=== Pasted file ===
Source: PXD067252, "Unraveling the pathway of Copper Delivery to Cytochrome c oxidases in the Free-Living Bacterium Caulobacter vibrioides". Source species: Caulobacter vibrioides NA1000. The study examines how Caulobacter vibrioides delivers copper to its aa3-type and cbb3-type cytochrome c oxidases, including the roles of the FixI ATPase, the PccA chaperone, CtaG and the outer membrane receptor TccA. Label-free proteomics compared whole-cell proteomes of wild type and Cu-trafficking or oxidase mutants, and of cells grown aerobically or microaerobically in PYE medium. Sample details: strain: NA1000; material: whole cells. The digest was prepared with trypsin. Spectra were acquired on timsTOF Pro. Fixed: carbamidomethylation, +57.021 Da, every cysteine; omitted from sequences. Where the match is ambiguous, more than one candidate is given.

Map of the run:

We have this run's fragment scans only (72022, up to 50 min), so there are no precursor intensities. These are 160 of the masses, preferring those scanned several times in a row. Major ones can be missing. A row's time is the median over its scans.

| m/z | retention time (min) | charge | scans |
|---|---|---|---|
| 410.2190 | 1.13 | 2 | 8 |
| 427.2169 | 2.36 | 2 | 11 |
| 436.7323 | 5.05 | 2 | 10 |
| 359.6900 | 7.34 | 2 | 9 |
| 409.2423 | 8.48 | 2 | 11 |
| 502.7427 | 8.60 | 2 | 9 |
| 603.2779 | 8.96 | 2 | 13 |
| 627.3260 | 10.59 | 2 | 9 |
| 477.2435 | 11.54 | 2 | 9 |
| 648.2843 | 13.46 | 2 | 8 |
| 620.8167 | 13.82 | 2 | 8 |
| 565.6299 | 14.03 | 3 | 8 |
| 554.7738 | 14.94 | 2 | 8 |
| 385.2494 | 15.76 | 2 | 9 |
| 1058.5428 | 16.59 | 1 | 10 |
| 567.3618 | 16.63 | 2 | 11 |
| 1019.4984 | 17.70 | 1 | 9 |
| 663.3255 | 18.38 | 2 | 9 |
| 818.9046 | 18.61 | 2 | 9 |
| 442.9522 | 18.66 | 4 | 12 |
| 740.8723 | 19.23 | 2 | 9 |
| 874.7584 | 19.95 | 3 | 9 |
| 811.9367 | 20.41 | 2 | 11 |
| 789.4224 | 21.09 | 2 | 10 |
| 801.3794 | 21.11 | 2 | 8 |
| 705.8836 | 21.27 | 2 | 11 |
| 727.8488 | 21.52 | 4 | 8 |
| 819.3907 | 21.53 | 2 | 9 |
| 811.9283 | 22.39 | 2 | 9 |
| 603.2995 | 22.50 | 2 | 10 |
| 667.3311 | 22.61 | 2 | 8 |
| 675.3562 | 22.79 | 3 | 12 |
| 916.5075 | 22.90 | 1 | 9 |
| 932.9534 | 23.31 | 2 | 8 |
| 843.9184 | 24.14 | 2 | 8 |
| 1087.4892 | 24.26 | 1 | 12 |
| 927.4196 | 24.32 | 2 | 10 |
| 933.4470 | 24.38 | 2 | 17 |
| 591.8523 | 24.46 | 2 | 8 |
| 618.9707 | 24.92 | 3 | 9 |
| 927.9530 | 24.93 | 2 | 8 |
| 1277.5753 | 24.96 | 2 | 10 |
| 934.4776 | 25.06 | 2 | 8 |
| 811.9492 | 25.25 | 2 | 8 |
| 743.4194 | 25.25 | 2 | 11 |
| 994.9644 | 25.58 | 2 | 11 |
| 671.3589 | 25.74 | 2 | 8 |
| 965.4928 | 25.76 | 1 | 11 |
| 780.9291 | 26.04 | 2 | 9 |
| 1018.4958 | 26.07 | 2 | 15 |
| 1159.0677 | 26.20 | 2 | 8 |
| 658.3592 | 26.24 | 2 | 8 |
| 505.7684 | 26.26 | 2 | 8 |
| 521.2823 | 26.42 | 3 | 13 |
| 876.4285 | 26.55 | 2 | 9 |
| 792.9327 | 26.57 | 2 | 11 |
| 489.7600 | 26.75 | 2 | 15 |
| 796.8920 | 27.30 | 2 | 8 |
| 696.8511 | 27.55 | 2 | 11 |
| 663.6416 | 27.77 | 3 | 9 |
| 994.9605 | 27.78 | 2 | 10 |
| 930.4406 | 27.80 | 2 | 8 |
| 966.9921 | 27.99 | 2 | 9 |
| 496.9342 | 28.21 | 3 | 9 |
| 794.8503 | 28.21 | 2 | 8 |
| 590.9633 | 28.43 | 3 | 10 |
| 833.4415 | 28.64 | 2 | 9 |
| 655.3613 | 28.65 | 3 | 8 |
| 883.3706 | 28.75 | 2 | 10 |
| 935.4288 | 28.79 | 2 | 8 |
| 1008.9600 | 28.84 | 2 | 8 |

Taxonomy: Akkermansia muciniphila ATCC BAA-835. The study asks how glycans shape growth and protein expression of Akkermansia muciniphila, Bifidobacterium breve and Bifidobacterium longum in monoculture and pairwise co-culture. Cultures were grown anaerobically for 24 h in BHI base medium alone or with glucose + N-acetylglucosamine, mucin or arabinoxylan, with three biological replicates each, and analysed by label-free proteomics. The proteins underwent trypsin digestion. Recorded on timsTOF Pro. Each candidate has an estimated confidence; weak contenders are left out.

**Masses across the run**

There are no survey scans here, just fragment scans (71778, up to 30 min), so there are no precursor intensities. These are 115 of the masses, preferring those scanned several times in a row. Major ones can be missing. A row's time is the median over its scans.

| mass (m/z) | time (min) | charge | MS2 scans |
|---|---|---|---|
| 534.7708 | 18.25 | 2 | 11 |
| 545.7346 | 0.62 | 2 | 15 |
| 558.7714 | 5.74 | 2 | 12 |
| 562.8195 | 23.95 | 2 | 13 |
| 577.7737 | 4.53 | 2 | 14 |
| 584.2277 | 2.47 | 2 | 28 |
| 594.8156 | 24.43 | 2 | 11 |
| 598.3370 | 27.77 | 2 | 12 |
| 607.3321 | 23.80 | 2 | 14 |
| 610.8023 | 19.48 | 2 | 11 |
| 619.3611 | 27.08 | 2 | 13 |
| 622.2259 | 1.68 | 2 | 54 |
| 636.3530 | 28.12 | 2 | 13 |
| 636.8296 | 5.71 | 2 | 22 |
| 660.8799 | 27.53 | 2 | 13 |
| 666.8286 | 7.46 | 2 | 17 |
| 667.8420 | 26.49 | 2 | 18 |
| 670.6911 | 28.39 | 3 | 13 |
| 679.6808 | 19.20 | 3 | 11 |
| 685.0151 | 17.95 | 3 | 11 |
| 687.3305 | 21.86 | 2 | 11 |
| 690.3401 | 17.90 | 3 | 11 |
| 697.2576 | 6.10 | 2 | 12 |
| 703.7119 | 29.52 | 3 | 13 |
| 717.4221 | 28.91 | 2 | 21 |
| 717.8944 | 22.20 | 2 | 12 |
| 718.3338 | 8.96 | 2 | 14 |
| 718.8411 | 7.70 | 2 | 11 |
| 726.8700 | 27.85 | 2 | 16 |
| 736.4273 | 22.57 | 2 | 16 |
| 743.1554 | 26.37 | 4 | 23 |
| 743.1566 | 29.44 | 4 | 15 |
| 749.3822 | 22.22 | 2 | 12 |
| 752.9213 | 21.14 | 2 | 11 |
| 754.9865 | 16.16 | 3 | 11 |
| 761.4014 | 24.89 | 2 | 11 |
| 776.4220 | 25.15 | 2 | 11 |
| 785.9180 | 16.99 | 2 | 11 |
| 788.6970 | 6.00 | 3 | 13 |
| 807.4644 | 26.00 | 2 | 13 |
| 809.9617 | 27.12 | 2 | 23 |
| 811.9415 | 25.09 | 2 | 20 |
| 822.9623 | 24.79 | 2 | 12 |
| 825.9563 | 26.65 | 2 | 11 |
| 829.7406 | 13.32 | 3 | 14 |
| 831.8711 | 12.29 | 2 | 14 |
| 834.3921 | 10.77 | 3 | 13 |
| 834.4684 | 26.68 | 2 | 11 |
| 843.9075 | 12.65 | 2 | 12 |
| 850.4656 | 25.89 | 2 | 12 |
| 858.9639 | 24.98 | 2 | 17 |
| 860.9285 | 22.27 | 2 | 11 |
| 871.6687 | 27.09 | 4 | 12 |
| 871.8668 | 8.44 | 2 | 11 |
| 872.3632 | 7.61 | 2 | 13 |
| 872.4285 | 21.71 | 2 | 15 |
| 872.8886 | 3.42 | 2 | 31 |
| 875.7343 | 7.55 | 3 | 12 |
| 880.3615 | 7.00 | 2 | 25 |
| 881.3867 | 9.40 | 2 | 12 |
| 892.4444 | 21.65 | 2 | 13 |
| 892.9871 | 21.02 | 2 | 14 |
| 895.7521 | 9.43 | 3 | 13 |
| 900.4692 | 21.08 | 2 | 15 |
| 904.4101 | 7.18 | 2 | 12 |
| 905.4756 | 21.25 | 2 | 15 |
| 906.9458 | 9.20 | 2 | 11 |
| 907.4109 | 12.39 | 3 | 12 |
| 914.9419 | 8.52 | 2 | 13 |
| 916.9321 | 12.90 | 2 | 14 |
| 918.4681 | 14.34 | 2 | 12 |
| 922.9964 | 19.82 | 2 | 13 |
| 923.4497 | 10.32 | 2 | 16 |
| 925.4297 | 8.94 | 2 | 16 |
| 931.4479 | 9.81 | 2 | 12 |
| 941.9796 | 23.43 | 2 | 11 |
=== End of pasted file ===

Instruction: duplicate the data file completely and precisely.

Source: PXD067252, "Unraveling the pathway of Copper Delivery to Cytochrome c oxidases in the Free-Living Bacterium Caulobacter vibrioides". Source species: Caulobacter vibrioides NA1000. The study examines how Caulobacter vibrioides delivers copper to its aa3-type and cbb3-type cytochrome c oxidases, including the roles of the FixI ATPase, the PccA chaperone, CtaG and the outer membrane receptor TccA. Label-free proteomics compared whole-cell proteomes of wild type and Cu-trafficking or oxidase mutants, and of cells grown aerobically or microaerobically in PYE medium. Sample details: strain: NA1000; material: whole cells. The digest was prepared with trypsin. Spectra were acquired on timsTOF Pro. Fixed: carbamidomethylation, +57.021 Da, every cysteine; omitted from sequences. Where the match is ambiguous, more than one candidate is given.

Map of the run:

We have this run's fragment scans only (72022, up to 50 min), so there are no precursor intensities. These are 160 of the masses, preferring those scanned several times in a row. Major ones can be missing. A row's time is the median over its scans.

| m/z | retention time (min) | charge | scans |
|---|---|---|---|
| 410.2190 | 1.13 | 2 | 8 |
| 427.2169 | 2.36 | 2 | 11 |
| 436.7323 | 5.05 | 2 | 10 |
| 359.6900 | 7.34 | 2 | 9 |
| 409.2423 | 8.48 | 2 | 11 |
| 502.7427 | 8.60 | 2 | 9 |
| 603.2779 | 8.96 | 2 | 13 |
| 627.3260 | 10.59 | 2 | 9 |
| 477.2435 | 11.54 | 2 | 9 |
| 648.2843 | 13.46 | 2 | 8 |
| 620.8167 | 13.82 | 2 | 8 |
| 565.6299 | 14.03 | 3 | 8 |
| 554.7738 | 14.94 | 2 | 8 |
| 385.2494 | 15.76 | 2 | 9 |
| 1058.5428 | 16.59 | 1 | 10 |
| 567.3618 | 16.63 | 2 | 11 |
| 1019.4984 | 17.70 | 1 | 9 |
| 663.3255 | 18.38 | 2 | 9 |
| 818.9046 | 18.61 | 2 | 9 |
| 442.9522 | 18.66 | 4 | 12 |
| 740.8723 | 19.23 | 2 | 9 |
| 874.7584 | 19.95 | 3 | 9 |
| 811.9367 | 20.41 | 2 | 11 |
| 789.4224 | 21.09 | 2 | 10 |
| 801.3794 | 21.11 | 2 | 8 |
| 705.8836 | 21.27 | 2 | 11 |
| 727.8488 | 21.52 | 4 | 8 |
| 819.3907 | 21.53 | 2 | 9 |
| 811.9283 | 22.39 | 2 | 9 |
| 603.2995 | 22.50 | 2 | 10 |
| 667.3311 | 22.61 | 2 | 8 |
| 675.3562 | 22.79 | 3 | 12 |
| 916.5075 | 22.90 | 1 | 9 |
| 932.9534 | 23.31 | 2 | 8 |
| 843.9184 | 24.14 | 2 | 8 |
| 1087.4892 | 24.26 | 1 | 12 |
| 927.4196 | 24.32 | 2 | 10 |
| 933.4470 | 24.38 | 2 | 17 |
| 591.8523 | 24.46 | 2 | 8 |
| 618.9707 | 24.92 | 3 | 9 |
| 927.9530 | 24.93 | 2 | 8 |
| 1277.5753 | 24.96 | 2 | 10 |
| 934.4776 | 25.06 | 2 | 8 |
| 811.9492 | 25.25 | 2 | 8 |
| 743.4194 | 25.25 | 2 | 11 |
| 994.9644 | 25.58 | 2 | 11 |
| 671.3589 | 25.74 | 2 | 8 |
| 965.4928 | 25.76 | 1 | 11 |
| 780.9291 | 26.04 | 2 | 9 |
| 1018.4958 | 26.07 | 2 | 15 |
| 1159.0677 | 26.20 | 2 | 8 |
| 658.3592 | 26.24 | 2 | 8 |
| 505.7684 | 26.26 | 2 | 8 |
| 521.2823 | 26.42 | 3 | 13 |
| 876.4285 | 26.55 | 2 | 9 |
| 792.9327 | 26.57 | 2 | 11 |
| 489.7600 | 26.75 | 2 | 15 |
| 796.8920 | 27.30 | 2 | 8 |
| 696.8511 | 27.55 | 2 | 11 |
| 663.6416 | 27.77 | 3 | 9 |
| 994.9605 | 27.78 | 2 | 10 |
| 930.4406 | 27.80 | 2 | 8 |
| 966.9921 | 27.99 | 2 | 9 |
| 496.9342 | 28.21 | 3 | 9 |
| 794.8503 | 28.21 | 2 | 8 |
| 590.9633 | 28.43 | 3 | 10 |
| 833.4415 | 28.64 | 2 | 9 |
| 655.3613 | 28.65 | 3 | 8 |
| 883.3706 | 28.75 | 2 | 10 |
| 935.4288 | 28.79 | 2 | 8 |
| 1008.9600 | 28.84 | 2 | 8 |

Taxonomy: Akkermansia muciniphila ATCC BAA-835. The study asks how glycans shape growth and protein expression of Akkermansia muciniphila, Bifidobacterium breve and Bifidobacterium longum in monoculture and pairwise co-culture. Cultures were grown anaerobically for 24 h in BHI base medium alone or with glucose + N-acetylglucosamine, mucin or arabinoxylan, with three biological replicates each, and analysed by label-free proteomics. The proteins underwent trypsin digestion. Recorded on timsTOF Pro. Each candidate has an estimated confidence; weak contenders are left out.

**Masses across the run**

There are no survey scans here, just fragment scans (71778, up to 30 min), so there are no precursor intensities. These are 115 of the masses, preferring those scanned several times in a row. Major ones can be missing. A row's time is the median over its scans.

| mass (m/z) | time (min) | charge | MS2 scans |
|---|---|---|---|
| 534.7708 | 18.25 | 2 | 11 |
| 545.7346 | 0.62 | 2 | 15 |
| 558.7714 | 5.74 | 2 | 12 |
| 562.8195 | 23.95 | 2 | 13 |
| 577.7737 | 4.53 | 2 | 14 |
| 584.2277 | 2.47 | 2 | 28 |
| 594.8156 | 24.43 | 2 | 11 |
| 598.3370 | 27.77 | 2 | 12 |
| 607.3321 | 23.80 | 2 | 14 |
| 610.8023 | 19.48 | 2 | 11 |
| 619.3611 | 27.08 | 2 | 13 |
| 622.2259 | 1.68 | 2 | 54 |
| 636.3530 | 28.12 | 2 | 13 |
| 636.8296 | 5.71 | 2 | 22 |
| 660.8799 | 27.53 | 2 | 13 |
| 666.8286 | 7.46 | 2 | 17 |
| 667.8420 | 26.49 | 2 | 18 |
| 670.6911 | 28.39 | 3 | 13 |
| 679.6808 | 19.20 | 3 | 11 |
| 685.0151 | 17.95 | 3 | 11 |
| 687.3305 | 21.86 | 2 | 11 |
| 690.3401 | 17.90 | 3 | 11 |
| 697.2576 | 6.10 | 2 | 12 |
| 703.7119 | 29.52 | 3 | 13 |
| 717.4221 | 28.91 | 2 | 21 |
| 717.8944 | 22.20 | 2 | 12 |
| 718.3338 | 8.96 | 2 | 14 |
| 718.8411 | 7.70 | 2 | 11 |
| 726.8700 | 27.85 | 2 | 16 |
| 736.4273 | 22.57 | 2 | 16 |
| 743.1554 | 26.37 | 4 | 23 |
| 743.1566 | 29.44 | 4 | 15 |
| 749.3822 | 22.22 | 2 | 12 |
| 752.9213 | 21.14 | 2 | 11 |
| 754.9865 | 16.16 | 3 | 11 |
| 761.4014 | 24.89 | 2 | 11 |
| 776.4220 | 25.15 | 2 | 11 |
| 785.9180 | 16.99 | 2 | 11 |
| 788.6970 | 6.00 | 3 | 13 |
| 807.4644 | 26.00 | 2 | 13 |
| 809.9617 | 27.12 | 2 | 23 |
| 811.9415 | 25.09 | 2 | 20 |
| 822.9623 | 24.79 | 2 | 12 |
| 825.9563 | 26.65 | 2 | 11 |
| 829.7406 | 13.32 | 3 | 14 |
| 831.8711 | 12.29 | 2 | 14 |
| 834.3921 | 10.77 | 3 | 13 |
| 834.4684 | 26.68 | 2 | 11 |
| 843.9075 | 12.65 | 2 | 12 |
| 850.4656 | 25.89 | 2 | 12 |
| 858.9639 | 24.98 | 2 | 17 |
| 860.9285 | 22.27 | 2 | 11 |
| 871.6687 | 27.09 | 4 | 12 |
| 871.8668 | 8.44 | 2 | 11 |
| 872.3632 | 7.61 | 2 | 13 |
| 872.4285 | 21.71 | 2 | 15 |
| 872.8886 | 3.42 | 2 | 31 |
| 875.7343 | 7.55 | 3 | 12 |
| 880.3615 | 7.00 | 2 | 25 |
| 881.3867 | 9.40 | 2 | 12 |
| 892.4444 | 21.65 | 2 | 13 |
| 892.9871 | 21.02 | 2 | 14 |
| 895.7521 | 9.43 | 3 | 13 |
| 900.4692 | 21.08 | 2 | 15 |
| 904.4101 | 7.18 | 2 | 12 |
| 905.4756 | 21.25 | 2 | 15 |
| 906.9458 | 9.20 | 2 | 11 |
| 907.4109 | 12.39 | 3 | 12 |
| 914.9419 | 8.52 | 2 | 13 |
| 916.9321 | 12.90 | 2 | 14 |
| 918.4681 | 14.34 | 2 | 12 |
| 922.9964 | 19.82 | 2 | 13 |
| 923.4497 | 10.32 | 2 | 16 |
| 925.4297 | 8.94 | 2 | 16 |
| 931.4479 | 9.81 | 2 | 12 |
| 941.9796 | 23.43 | 2 | 11 |